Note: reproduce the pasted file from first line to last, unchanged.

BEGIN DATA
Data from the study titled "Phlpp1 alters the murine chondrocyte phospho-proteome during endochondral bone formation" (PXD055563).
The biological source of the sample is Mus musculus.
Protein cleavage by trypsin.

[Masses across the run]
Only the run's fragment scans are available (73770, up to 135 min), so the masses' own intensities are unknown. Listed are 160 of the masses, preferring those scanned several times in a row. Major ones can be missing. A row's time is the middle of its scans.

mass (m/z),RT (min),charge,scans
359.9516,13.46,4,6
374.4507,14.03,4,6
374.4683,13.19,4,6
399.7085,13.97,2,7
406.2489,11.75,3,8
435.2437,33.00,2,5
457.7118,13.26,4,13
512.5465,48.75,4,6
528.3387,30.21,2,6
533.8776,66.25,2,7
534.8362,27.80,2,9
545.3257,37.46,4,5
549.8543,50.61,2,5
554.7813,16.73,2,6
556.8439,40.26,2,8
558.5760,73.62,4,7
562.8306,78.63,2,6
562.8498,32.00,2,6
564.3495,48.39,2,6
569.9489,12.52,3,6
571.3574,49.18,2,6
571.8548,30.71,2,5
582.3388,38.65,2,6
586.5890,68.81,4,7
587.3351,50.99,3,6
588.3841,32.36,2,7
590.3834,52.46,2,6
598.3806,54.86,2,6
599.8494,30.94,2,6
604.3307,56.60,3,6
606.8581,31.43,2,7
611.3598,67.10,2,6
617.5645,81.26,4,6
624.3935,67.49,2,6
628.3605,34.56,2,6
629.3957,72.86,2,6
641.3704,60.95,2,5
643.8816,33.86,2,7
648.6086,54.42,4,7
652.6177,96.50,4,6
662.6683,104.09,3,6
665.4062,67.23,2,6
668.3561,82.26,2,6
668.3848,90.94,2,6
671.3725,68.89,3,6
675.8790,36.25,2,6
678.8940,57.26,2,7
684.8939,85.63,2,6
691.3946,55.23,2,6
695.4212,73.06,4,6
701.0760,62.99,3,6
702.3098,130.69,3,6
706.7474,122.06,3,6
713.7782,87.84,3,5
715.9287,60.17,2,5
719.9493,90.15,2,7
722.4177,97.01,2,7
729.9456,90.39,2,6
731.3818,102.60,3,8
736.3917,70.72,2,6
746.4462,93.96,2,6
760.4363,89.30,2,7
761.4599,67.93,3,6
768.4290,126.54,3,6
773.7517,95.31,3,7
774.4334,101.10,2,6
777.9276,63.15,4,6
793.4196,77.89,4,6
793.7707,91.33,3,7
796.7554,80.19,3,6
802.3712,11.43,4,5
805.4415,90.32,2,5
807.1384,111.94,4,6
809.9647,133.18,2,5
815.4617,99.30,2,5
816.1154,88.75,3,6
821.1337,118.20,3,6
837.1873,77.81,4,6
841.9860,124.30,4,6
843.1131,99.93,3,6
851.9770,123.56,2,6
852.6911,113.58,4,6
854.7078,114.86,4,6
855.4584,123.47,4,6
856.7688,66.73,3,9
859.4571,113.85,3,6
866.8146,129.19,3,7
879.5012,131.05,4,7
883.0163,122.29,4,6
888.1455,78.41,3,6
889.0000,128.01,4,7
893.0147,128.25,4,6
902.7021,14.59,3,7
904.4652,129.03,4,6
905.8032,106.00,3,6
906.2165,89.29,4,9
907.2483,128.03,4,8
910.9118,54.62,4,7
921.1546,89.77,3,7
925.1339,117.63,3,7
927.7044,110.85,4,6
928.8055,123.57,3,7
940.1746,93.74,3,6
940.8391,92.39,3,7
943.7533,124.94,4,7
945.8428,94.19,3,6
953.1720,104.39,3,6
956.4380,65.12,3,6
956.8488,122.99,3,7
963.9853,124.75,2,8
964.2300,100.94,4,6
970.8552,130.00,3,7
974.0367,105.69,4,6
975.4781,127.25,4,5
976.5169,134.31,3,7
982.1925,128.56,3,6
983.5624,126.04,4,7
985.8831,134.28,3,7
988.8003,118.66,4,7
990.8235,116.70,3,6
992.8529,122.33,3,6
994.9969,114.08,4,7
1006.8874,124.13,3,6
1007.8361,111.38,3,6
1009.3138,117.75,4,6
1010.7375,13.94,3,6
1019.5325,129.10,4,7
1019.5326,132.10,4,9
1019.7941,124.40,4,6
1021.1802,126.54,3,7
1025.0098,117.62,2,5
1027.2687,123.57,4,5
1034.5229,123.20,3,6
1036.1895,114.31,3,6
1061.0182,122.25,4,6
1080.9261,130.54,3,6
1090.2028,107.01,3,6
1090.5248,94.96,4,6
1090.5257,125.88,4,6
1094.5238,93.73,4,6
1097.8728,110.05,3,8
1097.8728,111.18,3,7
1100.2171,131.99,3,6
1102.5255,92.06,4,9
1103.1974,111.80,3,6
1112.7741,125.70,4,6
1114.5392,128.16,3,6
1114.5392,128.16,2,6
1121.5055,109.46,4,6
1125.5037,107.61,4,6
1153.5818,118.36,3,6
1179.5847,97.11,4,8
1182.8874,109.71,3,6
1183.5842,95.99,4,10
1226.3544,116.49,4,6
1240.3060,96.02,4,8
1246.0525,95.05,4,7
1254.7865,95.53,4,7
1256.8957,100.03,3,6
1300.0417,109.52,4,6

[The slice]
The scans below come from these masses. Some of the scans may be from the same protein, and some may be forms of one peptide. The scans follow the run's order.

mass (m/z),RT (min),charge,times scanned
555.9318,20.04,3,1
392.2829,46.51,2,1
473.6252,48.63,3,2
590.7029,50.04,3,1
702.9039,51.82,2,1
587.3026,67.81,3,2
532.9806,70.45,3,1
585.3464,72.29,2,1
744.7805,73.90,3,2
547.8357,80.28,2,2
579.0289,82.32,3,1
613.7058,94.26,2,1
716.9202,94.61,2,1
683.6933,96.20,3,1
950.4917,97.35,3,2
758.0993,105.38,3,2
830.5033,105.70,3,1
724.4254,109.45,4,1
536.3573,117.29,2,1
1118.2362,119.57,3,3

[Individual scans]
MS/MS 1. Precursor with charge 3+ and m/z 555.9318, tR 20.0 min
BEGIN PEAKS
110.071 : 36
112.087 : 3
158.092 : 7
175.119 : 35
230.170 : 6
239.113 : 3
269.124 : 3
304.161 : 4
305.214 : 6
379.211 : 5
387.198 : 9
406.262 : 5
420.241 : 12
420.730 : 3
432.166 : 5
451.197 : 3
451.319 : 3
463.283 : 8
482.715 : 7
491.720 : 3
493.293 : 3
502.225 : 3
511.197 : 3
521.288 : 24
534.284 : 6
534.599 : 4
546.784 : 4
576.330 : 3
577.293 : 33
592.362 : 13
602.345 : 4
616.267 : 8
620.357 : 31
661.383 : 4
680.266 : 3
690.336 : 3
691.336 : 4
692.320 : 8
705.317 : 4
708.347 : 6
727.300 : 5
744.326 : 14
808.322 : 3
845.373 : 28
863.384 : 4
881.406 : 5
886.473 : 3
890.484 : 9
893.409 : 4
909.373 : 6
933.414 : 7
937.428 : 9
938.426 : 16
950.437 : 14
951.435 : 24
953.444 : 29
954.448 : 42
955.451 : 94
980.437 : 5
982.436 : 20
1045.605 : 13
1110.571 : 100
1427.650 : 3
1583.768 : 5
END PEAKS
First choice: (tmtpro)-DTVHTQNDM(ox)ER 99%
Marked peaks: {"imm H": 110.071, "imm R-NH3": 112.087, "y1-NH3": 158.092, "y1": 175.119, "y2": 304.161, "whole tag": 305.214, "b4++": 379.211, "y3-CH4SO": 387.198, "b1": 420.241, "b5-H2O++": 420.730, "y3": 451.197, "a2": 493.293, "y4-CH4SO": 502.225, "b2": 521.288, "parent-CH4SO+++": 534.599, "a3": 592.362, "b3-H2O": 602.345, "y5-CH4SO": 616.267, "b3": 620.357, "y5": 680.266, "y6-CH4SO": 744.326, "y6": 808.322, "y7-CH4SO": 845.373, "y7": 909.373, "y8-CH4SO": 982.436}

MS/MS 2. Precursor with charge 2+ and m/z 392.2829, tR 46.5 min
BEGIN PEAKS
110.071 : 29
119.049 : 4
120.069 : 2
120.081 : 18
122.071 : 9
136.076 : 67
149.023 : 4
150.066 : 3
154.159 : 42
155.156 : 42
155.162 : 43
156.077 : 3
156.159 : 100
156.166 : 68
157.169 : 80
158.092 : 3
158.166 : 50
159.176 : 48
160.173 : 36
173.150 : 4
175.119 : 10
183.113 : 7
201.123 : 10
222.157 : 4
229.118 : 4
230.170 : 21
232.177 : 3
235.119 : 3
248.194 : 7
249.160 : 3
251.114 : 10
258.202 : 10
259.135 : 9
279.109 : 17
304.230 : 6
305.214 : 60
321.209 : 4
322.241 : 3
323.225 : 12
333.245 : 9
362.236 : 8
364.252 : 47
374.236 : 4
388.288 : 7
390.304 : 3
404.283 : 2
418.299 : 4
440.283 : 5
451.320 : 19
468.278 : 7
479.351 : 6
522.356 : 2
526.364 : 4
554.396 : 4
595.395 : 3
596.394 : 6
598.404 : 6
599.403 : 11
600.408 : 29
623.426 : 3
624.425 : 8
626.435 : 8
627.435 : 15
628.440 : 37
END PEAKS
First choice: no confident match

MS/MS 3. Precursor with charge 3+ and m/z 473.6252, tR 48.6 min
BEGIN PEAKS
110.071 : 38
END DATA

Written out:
Data from the study titled "Phlpp1 alters the murine chondrocyte phospho-proteome during endochondral bone formation" (PXD055563).
The biological source of the sample is Mus musculus.
Protein cleavage by trypsin.

[Masses across the run]
Only the run's fragment scans are available (73770, up to 135 min), so the masses' own intensities are unknown. Listed are 160 of the masses, preferring those scanned several times in a row. Major ones can be missing. A row's time is the middle of its scans.

mass (m/z),RT (min),charge,scans
359.9516,13.46,4,6
374.4507,14.03,4,6
374.4683,13.19,4,6
399.7085,13.97,2,7
406.2489,11.75,3,8
435.2437,33.00,2,5
457.7118,13.26,4,13
512.5465,48.75,4,6
528.3387,30.21,2,6
533.8776,66.25,2,7
534.8362,27.80,2,9
545.3257,37.46,4,5
549.8543,50.61,2,5
554.7813,16.73,2,6
556.8439,40.26,2,8
558.5760,73.62,4,7
562.8306,78.63,2,6
562.8498,32.00,2,6
564.3495,48.39,2,6
569.9489,12.52,3,6
571.3574,49.18,2,6
571.8548,30.71,2,5
582.3388,38.65,2,6
586.5890,68.81,4,7
587.3351,50.99,3,6
588.3841,32.36,2,7
590.3834,52.46,2,6
598.3806,54.86,2,6
599.8494,30.94,2,6
604.3307,56.60,3,6
606.8581,31.43,2,7
611.3598,67.10,2,6
617.5645,81.26,4,6
624.3935,67.49,2,6
628.3605,34.56,2,6
629.3957,72.86,2,6
641.3704,60.95,2,5
643.8816,33.86,2,7
648.6086,54.42,4,7
652.6177,96.50,4,6
662.6683,104.09,3,6
665.4062,67.23,2,6
668.3561,82.26,2,6
668.3848,90.94,2,6
671.3725,68.89,3,6
675.8790,36.25,2,6
678.8940,57.26,2,7
684.8939,85.63,2,6
691.3946,55.23,2,6
695.4212,73.06,4,6
701.0760,62.99,3,6
702.3098,130.69,3,6
706.7474,122.06,3,6
713.7782,87.84,3,5
715.9287,60.17,2,5
719.9493,90.15,2,7
722.4177,97.01,2,7
729.9456,90.39,2,6
731.3818,102.60,3,8
736.3917,70.72,2,6
746.4462,93.96,2,6
760.4363,89.30,2,7
761.4599,67.93,3,6
768.4290,126.54,3,6
773.7517,95.31,3,7
774.4334,101.10,2,6
777.9276,63.15,4,6
793.4196,77.89,4,6
793.7707,91.33,3,7
796.7554,80.19,3,6
802.3712,11.43,4,5
805.4415,90.32,2,5
807.1384,111.94,4,6
809.9647,133.18,2,5
815.4617,99.30,2,5
816.1154,88.75,3,6
821.1337,118.20,3,6
837.1873,77.81,4,6
841.9860,124.30,4,6
843.1131,99.93,3,6
851.9770,123.56,2,6
852.6911,113.58,4,6
854.7078,114.86,4,6
855.4584,123.47,4,6
856.7688,66.73,3,9
859.4571,113.85,3,6
866.8146,129.19,3,7
879.5012,131.05,4,7
883.0163,122.29,4,6
888.1455,78.41,3,6
889.0000,128.01,4,7
893.0147,128.25,4,6
902.7021,14.59,3,7
904.4652,129.03,4,6
905.8032,106.00,3,6
906.2165,89.29,4,9
907.2483,128.03,4,8
910.9118,54.62,4,7
921.1546,89.77,3,7
925.1339,117.63,3,7
927.7044,110.85,4,6
928.8055,123.57,3,7
940.1746,93.74,3,6
940.8391,92.39,3,7
943.7533,124.94,4,7
945.8428,94.19,3,6
953.1720,104.39,3,6
956.4380,65.12,3,6
956.8488,122.99,3,7
963.9853,124.75,2,8
964.2300,100.94,4,6
970.8552,130.00,3,7
974.0367,105.69,4,6
975.4781,127.25,4,5
976.5169,134.31,3,7
982.1925,128.56,3,6
983.5624,126.04,4,7
985.8831,134.28,3,7
988.8003,118.66,4,7
990.8235,116.70,3,6
992.8529,122.33,3,6
994.9969,114.08,4,7
1006.8874,124.13,3,6
1007.8361,111.38,3,6
1009.3138,117.75,4,6
1010.7375,13.94,3,6
1019.5325,129.10,4,7
1019.5326,132.10,4,9
1019.7941,124.40,4,6
1021.1802,126.54,3,7
1025.0098,117.62,2,5
1027.2687,123.57,4,5
1034.5229,123.20,3,6
1036.1895,114.31,3,6
1061.0182,122.25,4,6
1080.9261,130.54,3,6
1090.2028,107.01,3,6
1090.5248,94.96,4,6
1090.5257,125.88,4,6
1094.5238,93.73,4,6
1097.8728,110.05,3,8
1097.8728,111.18,3,7
1100.2171,131.99,3,6
1102.5255,92.06,4,9
1103.1974,111.80,3,6
1112.7741,125.70,4,6
1114.5392,128.16,3,6
1114.5392,128.16,2,6
1121.5055,109.46,4,6
1125.5037,107.61,4,6
1153.5818,118.36,3,6
1179.5847,97.11,4,8
1182.8874,109.71,3,6
1183.5842,95.99,4,10
1226.3544,116.49,4,6
1240.3060,96.02,4,8
1246.0525,95.05,4,7
1254.7865,95.53,4,7
1256.8957,100.03,3,6
1300.0417,109.52,4,6

[The slice]
The scans below come from these masses. Some of the scans may be from the same protein, and some may be forms of one peptide. The scans follow the run's order.

mass (m/z),RT (min),charge,times scanned
555.9318,20.04,3,1
392.2829,46.51,2,1
473.6252,48.63,3,2
590.7029,50.04,3,1
702.9039,51.82,2,1
587.3026,67.81,3,2
532.9806,70.45,3,1
585.3464,72.29,2,1
744.7805,73.90,3,2
547.8357,80.28,2,2
579.0289,82.32,3,1
613.7058,94.26,2,1
716.9202,94.61,2,1
683.6933,96.20,3,1
950.4917,97.35,3,2
758.0993,105.38,3,2
830.5033,105.70,3,1
724.4254,109.45,4,1
536.3573,117.29,2,1
1118.2362,119.57,3,3

[Individual scans]
MS/MS 1. Precursor with charge 3+ and m/z 555.9318, tR 20.0 min
BEGIN PEAKS
110.071 : 36
112.087 : 3
158.092 : 7
175.119 : 35
230.170 : 6
239.113 : 3
269.124 : 3
304.161 : 4
305.214 : 6
379.211 : 5
387.198 : 9
406.262 : 5
420.241 : 12
420.730 : 3
432.166 : 5
451.197 : 3
451.319 : 3
463.283 : 8
482.715 : 7
491.720 : 3
493.293 : 3
502.225 : 3
511.197 : 3
521.288 : 24
534.284 : 6
534.599 : 4
546.784 : 4
576.330 : 3
577.293 : 33
592.362 : 13
602.345 : 4
616.267 : 8
620.357 : 31
661.383 : 4
680.266 : 3
690.336 : 3
691.336 : 4
692.320 : 8
705.317 : 4
708.347 : 6
727.300 : 5
744.326 : 14
808.322 : 3
845.373 : 28
863.384 : 4
881.406 : 5
886.473 : 3
890.484 : 9
893.409 : 4
909.373 : 6
933.414 : 7
937.428 : 9
938.426 : 16
950.437 : 14
951.435 : 24
953.444 : 29
954.448 : 42
955.451 : 94
980.437 : 5
982.436 : 20
1045.605 : 13
1110.571 : 100
1427.650 : 3
1583.768 : 5
END PEAKS
First choice: (tmtpro)-DTVHTQNDM(ox)ER 99%
Marked peaks: {"imm H": 110.071, "imm R-NH3": 112.087, "y1-NH3": 158.092, "y1": 175.119, "y2": 304.161, "whole tag": 305.214, "b4++": 379.211, "y3-CH4SO": 387.198, "b1": 420.241, "b5-H2O++": 420.730, "y3": 451.197, "a2": 493.293, "y4-CH4SO": 502.225, "b2": 521.288, "parent-CH4SO+++": 534.599, "a3": 592.362, "b3-H2O": 602.345, "y5-CH4SO": 616.267, "b3": 620.357, "y5": 680.266, "y6-CH4SO": 744.326, "y6": 808.322, "y7-CH4SO": 845.373, "y7": 909.373, "y8-CH4SO": 982.436}

MS/MS 2. Precursor with charge 2+ and m/z 392.2829, tR 46.5 min
BEGIN PEAKS
110.071 : 29
119.049 : 4
120.069 : 2
120.081 : 18
122.071 : 9
136.076 : 67
149.023 : 4
150.066 : 3
154.159 : 42
155.156 : 42
155.162 : 43
156.077 : 3
156.159 : 100
156.166 : 68
157.169 : 80
158.092 : 3
158.166 : 50
159.176 : 48
160.173 : 36
173.150 : 4
175.119 : 10
183.113 : 7
201.123 : 10
222.157 : 4
229.118 : 4
230.170 : 21
232.177 : 3
235.119 : 3
248.194 : 7
249.160 : 3
251.114 : 10
258.202 : 10
259.135 : 9
279.109 : 17
304.230 : 6
305.214 : 60
321.209 : 4
322.241 : 3
323.225 : 12
333.245 : 9
362.236 : 8
364.252 : 47
374.236 : 4
388.288 : 7
390.304 : 3
404.283 : 2
418.299 : 4
440.283 : 5
451.320 : 19
468.278 : 7
479.351 : 6
522.356 : 2
526.364 : 4
554.396 : 4
595.395 : 3
596.394 : 6
598.404 : 6
599.403 : 11
600.408 : 29
623.426 : 3
624.425 : 8
626.435 : 8
627.435 : 15
628.440 : 37
END PEAKS
First choice: no confident match

MS/MS 3. Precursor with charge 3+ and m/z 473.6252, tR 48.6 min
BEGIN PEAKS
110.071 : 38